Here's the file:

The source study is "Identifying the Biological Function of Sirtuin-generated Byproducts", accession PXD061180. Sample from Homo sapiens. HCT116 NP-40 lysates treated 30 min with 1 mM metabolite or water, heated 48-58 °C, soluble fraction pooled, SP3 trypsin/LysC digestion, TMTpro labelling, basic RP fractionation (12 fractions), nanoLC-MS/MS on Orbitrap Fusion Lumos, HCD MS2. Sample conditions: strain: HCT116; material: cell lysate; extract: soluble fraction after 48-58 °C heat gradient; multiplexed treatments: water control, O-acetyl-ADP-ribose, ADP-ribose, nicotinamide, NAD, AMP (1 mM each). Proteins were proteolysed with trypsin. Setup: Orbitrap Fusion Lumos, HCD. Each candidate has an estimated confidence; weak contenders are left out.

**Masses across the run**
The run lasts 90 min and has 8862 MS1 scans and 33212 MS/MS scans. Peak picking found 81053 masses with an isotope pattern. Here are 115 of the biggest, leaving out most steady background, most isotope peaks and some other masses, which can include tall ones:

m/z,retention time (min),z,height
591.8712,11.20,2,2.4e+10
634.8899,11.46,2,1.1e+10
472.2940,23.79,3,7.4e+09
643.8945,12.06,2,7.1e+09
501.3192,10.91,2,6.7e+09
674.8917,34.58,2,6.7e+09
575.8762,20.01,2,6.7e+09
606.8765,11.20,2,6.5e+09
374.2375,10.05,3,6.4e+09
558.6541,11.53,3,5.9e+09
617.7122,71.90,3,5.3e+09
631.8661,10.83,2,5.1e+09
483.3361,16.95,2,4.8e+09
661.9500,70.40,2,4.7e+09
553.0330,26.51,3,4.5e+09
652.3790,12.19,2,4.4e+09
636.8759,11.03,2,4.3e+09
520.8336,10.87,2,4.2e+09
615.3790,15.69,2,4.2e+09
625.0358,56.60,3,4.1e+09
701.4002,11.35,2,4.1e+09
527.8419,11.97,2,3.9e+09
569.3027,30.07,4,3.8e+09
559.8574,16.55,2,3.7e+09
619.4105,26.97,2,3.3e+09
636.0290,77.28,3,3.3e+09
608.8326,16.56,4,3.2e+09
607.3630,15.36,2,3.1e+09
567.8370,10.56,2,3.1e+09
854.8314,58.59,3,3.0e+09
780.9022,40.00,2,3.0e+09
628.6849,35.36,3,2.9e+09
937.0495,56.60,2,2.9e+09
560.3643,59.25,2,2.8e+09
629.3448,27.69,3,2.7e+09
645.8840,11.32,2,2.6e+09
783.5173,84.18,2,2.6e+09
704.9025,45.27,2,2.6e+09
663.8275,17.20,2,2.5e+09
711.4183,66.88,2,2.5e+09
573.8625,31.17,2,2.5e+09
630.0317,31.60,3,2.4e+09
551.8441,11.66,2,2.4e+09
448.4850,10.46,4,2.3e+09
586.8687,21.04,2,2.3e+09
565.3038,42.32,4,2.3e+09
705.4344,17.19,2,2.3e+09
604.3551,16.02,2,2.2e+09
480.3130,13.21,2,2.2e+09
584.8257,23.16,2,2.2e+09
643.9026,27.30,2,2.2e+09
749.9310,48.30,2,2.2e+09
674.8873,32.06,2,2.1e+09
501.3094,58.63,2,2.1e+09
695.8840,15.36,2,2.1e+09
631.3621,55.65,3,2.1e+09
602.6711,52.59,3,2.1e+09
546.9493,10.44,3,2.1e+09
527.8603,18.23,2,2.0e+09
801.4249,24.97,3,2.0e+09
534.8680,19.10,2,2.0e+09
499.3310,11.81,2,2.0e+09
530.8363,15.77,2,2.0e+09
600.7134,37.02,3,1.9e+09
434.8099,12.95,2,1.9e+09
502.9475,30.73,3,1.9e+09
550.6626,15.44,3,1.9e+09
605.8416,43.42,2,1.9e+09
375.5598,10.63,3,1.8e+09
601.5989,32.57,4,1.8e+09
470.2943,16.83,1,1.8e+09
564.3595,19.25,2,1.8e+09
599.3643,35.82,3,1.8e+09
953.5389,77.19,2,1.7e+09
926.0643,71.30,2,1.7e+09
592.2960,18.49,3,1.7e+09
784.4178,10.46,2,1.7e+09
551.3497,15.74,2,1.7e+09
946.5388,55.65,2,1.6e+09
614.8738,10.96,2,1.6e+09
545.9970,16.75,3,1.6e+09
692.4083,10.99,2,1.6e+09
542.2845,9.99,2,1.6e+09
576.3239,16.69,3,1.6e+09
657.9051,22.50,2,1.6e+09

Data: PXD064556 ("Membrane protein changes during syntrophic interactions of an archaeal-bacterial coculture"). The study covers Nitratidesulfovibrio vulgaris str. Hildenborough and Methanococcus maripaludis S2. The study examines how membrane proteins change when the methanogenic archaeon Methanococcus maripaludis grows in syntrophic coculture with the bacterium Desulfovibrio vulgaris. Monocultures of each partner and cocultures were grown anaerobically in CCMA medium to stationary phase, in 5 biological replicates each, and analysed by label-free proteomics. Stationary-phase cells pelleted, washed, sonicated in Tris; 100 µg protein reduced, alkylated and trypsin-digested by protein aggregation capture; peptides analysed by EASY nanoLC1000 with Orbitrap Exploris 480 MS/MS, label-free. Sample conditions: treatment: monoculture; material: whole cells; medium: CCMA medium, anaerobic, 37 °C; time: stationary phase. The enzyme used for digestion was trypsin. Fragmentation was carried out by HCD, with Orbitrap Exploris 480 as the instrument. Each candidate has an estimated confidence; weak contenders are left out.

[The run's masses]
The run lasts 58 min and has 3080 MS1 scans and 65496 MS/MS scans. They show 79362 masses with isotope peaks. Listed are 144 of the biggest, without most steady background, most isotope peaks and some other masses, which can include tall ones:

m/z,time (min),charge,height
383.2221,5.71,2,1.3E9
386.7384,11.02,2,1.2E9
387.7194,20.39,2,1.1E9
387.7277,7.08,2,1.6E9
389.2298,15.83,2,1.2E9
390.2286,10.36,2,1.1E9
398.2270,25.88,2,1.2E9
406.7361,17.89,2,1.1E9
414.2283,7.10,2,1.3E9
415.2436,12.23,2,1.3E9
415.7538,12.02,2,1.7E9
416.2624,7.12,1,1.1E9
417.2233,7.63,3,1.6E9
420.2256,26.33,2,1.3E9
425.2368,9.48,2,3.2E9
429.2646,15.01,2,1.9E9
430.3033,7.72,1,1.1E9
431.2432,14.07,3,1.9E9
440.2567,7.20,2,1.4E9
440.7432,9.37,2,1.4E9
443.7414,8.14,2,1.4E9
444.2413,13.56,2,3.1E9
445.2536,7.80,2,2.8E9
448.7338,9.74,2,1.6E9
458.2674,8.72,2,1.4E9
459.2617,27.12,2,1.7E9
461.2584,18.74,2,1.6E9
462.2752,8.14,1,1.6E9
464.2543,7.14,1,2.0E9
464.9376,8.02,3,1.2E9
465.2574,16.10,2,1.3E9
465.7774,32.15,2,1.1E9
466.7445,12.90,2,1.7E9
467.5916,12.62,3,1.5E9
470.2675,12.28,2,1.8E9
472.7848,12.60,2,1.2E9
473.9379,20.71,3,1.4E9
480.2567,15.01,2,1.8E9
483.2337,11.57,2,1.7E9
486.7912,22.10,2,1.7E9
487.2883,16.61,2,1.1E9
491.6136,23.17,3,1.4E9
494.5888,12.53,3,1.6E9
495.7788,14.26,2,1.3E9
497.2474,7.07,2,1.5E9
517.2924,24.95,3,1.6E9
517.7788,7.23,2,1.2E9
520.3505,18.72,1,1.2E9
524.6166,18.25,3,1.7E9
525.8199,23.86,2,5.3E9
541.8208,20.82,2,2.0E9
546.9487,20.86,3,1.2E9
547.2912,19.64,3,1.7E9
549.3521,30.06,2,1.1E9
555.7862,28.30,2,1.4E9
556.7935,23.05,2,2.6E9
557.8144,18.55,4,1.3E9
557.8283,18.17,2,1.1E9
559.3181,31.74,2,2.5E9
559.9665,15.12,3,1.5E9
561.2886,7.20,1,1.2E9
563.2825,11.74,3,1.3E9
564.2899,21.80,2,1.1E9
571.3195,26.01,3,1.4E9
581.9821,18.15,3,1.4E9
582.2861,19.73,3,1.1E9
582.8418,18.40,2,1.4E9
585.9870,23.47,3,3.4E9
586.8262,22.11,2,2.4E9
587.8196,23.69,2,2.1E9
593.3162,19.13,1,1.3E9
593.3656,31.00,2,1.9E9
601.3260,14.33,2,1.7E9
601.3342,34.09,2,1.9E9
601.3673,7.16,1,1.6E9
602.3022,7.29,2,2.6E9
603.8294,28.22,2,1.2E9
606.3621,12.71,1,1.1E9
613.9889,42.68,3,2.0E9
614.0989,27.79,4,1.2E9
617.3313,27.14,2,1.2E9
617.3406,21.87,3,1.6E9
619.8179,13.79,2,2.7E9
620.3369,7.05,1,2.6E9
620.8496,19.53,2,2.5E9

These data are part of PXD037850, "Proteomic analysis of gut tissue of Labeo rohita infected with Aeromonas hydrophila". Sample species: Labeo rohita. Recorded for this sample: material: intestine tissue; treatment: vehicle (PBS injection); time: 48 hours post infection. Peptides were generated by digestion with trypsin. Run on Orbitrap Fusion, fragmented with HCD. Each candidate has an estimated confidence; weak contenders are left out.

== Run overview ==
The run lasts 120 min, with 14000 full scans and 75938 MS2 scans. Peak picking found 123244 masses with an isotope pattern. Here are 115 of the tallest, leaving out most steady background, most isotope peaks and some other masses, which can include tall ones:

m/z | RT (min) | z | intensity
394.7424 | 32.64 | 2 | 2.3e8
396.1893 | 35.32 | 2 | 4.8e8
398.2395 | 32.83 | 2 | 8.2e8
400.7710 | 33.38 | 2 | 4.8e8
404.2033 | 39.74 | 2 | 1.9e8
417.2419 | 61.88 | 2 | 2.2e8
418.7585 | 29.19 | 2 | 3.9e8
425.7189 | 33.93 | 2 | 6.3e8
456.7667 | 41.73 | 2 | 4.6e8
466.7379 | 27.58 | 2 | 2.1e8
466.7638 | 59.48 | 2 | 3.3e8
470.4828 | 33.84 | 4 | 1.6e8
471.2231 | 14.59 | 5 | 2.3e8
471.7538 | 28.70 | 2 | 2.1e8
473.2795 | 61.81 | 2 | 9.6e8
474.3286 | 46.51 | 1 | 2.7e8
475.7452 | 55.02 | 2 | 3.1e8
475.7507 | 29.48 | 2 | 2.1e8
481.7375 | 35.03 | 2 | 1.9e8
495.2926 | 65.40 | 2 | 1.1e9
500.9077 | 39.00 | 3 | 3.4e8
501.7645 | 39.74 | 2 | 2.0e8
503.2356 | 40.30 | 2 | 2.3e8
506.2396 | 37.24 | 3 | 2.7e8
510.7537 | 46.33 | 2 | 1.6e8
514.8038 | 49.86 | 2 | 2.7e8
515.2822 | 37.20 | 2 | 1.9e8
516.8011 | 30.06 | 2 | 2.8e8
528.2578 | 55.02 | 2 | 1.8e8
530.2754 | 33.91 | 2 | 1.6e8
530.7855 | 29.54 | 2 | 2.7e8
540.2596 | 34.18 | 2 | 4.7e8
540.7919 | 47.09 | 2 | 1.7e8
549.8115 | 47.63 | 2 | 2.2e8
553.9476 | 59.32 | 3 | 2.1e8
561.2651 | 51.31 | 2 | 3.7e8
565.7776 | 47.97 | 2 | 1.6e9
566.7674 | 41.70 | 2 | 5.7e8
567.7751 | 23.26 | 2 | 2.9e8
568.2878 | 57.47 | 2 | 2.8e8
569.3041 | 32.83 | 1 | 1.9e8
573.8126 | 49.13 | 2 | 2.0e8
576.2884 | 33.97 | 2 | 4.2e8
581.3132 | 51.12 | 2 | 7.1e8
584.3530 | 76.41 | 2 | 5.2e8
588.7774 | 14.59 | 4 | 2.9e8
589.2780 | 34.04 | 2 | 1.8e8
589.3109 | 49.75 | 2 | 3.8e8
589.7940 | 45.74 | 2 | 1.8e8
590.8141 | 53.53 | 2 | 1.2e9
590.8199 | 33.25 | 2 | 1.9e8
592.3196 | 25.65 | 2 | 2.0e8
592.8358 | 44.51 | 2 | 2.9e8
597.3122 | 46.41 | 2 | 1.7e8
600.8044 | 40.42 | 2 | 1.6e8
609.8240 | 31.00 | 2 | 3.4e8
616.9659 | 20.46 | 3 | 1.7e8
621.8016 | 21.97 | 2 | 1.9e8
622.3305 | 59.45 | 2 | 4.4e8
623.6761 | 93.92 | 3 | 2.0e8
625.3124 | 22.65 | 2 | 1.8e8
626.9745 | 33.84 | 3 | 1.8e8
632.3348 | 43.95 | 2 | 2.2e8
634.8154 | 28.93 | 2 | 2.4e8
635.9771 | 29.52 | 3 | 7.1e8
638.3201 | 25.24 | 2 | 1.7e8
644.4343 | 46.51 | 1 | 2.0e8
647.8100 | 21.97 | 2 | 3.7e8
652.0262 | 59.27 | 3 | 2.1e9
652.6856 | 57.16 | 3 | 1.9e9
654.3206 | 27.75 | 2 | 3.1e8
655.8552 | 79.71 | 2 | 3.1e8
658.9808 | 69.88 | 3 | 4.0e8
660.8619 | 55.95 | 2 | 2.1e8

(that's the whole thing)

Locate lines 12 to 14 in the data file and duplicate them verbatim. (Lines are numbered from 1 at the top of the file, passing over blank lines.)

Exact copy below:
606.8765,11.20,2,6.5e+09
374.2375,10.05,3,6.4e+09
558.6541,11.53,3,5.9e+09